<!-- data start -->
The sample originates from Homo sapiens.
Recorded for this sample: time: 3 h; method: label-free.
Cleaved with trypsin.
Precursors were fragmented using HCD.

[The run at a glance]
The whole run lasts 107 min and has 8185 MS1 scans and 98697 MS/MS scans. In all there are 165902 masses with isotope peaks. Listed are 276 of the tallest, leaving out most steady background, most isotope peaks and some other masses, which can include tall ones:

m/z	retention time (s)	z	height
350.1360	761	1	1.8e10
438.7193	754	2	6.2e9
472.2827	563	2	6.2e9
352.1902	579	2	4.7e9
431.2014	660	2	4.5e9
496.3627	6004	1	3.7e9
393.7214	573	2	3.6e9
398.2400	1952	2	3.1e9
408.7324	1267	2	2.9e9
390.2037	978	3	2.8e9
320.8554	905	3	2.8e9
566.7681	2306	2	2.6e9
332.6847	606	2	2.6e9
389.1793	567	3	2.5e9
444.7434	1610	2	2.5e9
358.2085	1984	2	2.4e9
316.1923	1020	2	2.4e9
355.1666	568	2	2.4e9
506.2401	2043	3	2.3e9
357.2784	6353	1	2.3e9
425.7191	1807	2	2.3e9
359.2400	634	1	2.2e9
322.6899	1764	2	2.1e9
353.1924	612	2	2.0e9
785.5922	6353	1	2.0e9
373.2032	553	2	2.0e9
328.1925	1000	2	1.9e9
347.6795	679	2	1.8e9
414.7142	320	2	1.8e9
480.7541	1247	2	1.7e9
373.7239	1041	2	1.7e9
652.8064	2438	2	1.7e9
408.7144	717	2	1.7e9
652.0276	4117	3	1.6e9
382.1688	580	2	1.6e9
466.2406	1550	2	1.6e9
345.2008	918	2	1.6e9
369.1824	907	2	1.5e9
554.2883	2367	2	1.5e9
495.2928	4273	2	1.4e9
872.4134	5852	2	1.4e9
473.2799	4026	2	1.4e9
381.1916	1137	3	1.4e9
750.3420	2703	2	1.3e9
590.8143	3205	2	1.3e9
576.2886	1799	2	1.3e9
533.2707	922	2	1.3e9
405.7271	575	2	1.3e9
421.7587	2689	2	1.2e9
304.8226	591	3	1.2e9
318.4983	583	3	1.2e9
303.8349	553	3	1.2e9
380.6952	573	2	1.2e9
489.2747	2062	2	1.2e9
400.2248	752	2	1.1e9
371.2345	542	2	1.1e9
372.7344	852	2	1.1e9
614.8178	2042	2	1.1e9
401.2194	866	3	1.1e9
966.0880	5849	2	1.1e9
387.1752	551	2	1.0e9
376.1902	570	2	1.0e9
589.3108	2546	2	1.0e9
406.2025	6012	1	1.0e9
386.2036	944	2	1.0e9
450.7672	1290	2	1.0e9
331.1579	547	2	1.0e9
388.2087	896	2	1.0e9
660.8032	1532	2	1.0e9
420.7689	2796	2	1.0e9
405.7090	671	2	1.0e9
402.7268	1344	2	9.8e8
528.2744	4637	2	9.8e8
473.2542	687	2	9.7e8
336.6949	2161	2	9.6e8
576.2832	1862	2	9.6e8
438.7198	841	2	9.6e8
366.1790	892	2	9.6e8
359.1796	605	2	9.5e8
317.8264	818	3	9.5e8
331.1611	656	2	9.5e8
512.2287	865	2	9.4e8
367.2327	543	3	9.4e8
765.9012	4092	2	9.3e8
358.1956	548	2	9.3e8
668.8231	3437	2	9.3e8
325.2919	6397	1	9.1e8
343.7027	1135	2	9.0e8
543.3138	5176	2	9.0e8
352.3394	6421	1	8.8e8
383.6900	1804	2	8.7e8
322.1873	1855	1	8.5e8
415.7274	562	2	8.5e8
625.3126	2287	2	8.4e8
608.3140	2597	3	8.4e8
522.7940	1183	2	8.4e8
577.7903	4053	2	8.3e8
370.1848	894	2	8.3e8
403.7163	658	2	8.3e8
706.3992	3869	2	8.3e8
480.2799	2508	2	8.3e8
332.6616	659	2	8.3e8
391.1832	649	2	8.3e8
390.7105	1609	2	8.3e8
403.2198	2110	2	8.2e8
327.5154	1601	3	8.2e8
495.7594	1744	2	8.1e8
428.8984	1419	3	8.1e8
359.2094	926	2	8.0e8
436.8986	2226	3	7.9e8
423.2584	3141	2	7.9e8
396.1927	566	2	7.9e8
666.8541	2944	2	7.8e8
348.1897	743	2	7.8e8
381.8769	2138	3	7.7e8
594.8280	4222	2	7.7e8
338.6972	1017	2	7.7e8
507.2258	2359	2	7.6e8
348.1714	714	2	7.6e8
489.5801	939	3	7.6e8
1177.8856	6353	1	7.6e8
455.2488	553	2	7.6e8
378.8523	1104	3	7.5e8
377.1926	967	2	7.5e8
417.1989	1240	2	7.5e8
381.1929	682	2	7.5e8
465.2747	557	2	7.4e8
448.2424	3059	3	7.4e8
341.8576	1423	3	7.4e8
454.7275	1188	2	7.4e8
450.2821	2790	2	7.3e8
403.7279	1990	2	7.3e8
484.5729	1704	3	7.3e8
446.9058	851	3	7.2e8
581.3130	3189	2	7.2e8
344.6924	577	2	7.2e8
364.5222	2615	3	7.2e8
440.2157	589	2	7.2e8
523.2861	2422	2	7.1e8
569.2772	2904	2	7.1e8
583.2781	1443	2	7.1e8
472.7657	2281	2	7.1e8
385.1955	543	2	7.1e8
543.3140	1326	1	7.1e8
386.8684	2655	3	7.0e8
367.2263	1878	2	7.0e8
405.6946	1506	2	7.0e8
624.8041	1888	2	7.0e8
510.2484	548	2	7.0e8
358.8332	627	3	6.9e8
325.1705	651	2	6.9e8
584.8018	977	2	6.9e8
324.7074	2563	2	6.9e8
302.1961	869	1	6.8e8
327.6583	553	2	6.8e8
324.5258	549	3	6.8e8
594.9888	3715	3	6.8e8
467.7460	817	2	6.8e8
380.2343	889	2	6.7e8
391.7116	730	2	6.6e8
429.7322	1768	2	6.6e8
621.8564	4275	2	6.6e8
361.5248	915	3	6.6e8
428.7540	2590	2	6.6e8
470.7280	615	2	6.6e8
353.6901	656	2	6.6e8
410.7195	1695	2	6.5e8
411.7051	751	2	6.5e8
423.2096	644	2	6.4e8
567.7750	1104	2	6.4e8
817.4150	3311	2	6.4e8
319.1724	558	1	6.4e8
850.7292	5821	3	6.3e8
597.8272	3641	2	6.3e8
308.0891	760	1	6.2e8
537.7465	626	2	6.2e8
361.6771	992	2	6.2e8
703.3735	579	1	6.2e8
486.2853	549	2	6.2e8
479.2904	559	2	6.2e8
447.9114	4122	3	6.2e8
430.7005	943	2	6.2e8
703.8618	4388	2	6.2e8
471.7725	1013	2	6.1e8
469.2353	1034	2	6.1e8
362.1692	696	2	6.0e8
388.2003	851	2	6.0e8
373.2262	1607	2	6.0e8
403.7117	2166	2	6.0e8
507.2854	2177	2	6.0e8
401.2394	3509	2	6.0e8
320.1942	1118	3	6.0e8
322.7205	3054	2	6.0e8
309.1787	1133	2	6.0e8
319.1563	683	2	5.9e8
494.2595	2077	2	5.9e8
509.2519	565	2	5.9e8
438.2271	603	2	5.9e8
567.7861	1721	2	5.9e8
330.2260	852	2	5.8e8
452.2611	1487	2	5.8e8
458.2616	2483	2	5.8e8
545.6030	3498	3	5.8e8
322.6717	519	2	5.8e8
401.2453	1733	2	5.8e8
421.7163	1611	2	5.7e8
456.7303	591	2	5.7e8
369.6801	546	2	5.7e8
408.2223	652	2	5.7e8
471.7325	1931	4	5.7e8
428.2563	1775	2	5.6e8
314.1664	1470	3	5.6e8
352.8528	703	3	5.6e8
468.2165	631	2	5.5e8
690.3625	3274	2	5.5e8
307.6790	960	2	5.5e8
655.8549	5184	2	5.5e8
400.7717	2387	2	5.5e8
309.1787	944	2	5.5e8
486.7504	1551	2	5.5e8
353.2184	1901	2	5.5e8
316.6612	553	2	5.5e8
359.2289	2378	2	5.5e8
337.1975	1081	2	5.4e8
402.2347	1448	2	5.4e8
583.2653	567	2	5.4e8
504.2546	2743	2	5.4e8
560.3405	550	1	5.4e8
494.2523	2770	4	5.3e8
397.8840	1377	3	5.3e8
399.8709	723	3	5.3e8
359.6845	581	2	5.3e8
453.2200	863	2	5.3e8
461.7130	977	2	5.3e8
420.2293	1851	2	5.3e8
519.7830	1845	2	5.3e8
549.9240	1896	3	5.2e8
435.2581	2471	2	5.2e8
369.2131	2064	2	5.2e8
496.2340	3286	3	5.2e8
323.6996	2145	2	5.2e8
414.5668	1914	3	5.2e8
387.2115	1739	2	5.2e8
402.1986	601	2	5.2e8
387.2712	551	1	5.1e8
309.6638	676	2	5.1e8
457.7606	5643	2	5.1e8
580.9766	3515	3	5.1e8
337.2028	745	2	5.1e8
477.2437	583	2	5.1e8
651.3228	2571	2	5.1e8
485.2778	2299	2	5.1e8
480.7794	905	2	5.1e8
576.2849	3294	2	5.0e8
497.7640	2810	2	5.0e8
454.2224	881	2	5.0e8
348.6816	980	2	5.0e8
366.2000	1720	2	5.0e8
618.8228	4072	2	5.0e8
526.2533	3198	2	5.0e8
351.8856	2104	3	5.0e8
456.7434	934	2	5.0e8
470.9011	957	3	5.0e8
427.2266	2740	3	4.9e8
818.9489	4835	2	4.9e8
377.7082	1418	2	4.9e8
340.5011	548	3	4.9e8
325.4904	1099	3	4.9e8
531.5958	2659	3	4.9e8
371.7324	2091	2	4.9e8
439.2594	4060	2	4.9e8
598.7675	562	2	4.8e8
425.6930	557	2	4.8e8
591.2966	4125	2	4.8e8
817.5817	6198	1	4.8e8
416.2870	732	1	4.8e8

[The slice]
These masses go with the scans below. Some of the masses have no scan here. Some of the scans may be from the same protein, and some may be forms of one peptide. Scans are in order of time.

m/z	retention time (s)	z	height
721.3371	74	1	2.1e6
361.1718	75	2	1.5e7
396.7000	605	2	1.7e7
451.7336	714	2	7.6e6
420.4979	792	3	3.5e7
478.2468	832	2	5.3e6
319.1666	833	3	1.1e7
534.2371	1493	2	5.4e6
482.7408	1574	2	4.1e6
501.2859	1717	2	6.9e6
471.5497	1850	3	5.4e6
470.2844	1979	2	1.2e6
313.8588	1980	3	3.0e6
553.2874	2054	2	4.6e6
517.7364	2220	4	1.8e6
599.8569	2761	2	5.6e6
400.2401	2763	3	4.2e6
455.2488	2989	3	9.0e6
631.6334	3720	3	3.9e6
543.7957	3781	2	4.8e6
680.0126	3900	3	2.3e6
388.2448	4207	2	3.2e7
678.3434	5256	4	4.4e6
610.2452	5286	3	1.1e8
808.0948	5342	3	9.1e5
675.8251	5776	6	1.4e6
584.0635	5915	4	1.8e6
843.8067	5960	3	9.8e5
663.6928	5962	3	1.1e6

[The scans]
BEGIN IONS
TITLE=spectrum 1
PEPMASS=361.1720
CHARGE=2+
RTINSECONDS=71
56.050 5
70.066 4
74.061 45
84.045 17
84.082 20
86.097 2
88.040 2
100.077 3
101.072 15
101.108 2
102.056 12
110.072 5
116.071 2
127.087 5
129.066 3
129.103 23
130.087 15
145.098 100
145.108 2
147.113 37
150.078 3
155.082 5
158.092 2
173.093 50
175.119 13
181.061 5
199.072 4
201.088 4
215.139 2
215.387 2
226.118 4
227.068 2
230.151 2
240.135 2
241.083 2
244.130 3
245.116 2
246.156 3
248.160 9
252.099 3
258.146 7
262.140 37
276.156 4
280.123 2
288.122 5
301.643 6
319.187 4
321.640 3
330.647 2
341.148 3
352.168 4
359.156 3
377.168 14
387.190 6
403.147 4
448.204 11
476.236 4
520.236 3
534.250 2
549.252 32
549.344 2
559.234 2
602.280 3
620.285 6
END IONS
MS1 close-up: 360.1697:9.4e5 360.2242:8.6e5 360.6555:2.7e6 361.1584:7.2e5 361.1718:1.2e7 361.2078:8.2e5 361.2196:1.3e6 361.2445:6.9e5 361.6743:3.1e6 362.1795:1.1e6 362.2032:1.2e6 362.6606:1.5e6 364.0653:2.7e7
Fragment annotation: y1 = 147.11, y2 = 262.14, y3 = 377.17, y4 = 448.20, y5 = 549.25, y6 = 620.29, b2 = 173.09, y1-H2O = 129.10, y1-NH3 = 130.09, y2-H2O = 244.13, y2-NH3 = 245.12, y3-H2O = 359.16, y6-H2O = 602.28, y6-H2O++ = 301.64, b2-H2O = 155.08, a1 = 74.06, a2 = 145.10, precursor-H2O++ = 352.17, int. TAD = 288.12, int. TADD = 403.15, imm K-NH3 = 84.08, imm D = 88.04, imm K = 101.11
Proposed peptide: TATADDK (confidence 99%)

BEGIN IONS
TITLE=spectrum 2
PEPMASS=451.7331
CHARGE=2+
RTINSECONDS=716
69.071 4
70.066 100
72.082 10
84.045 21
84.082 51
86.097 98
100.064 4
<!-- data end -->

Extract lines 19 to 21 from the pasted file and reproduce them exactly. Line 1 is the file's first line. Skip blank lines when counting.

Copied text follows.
566.7681	2306	2	2.6e9
332.6847	606	2	2.6e9
389.1793	567	3	2.5e9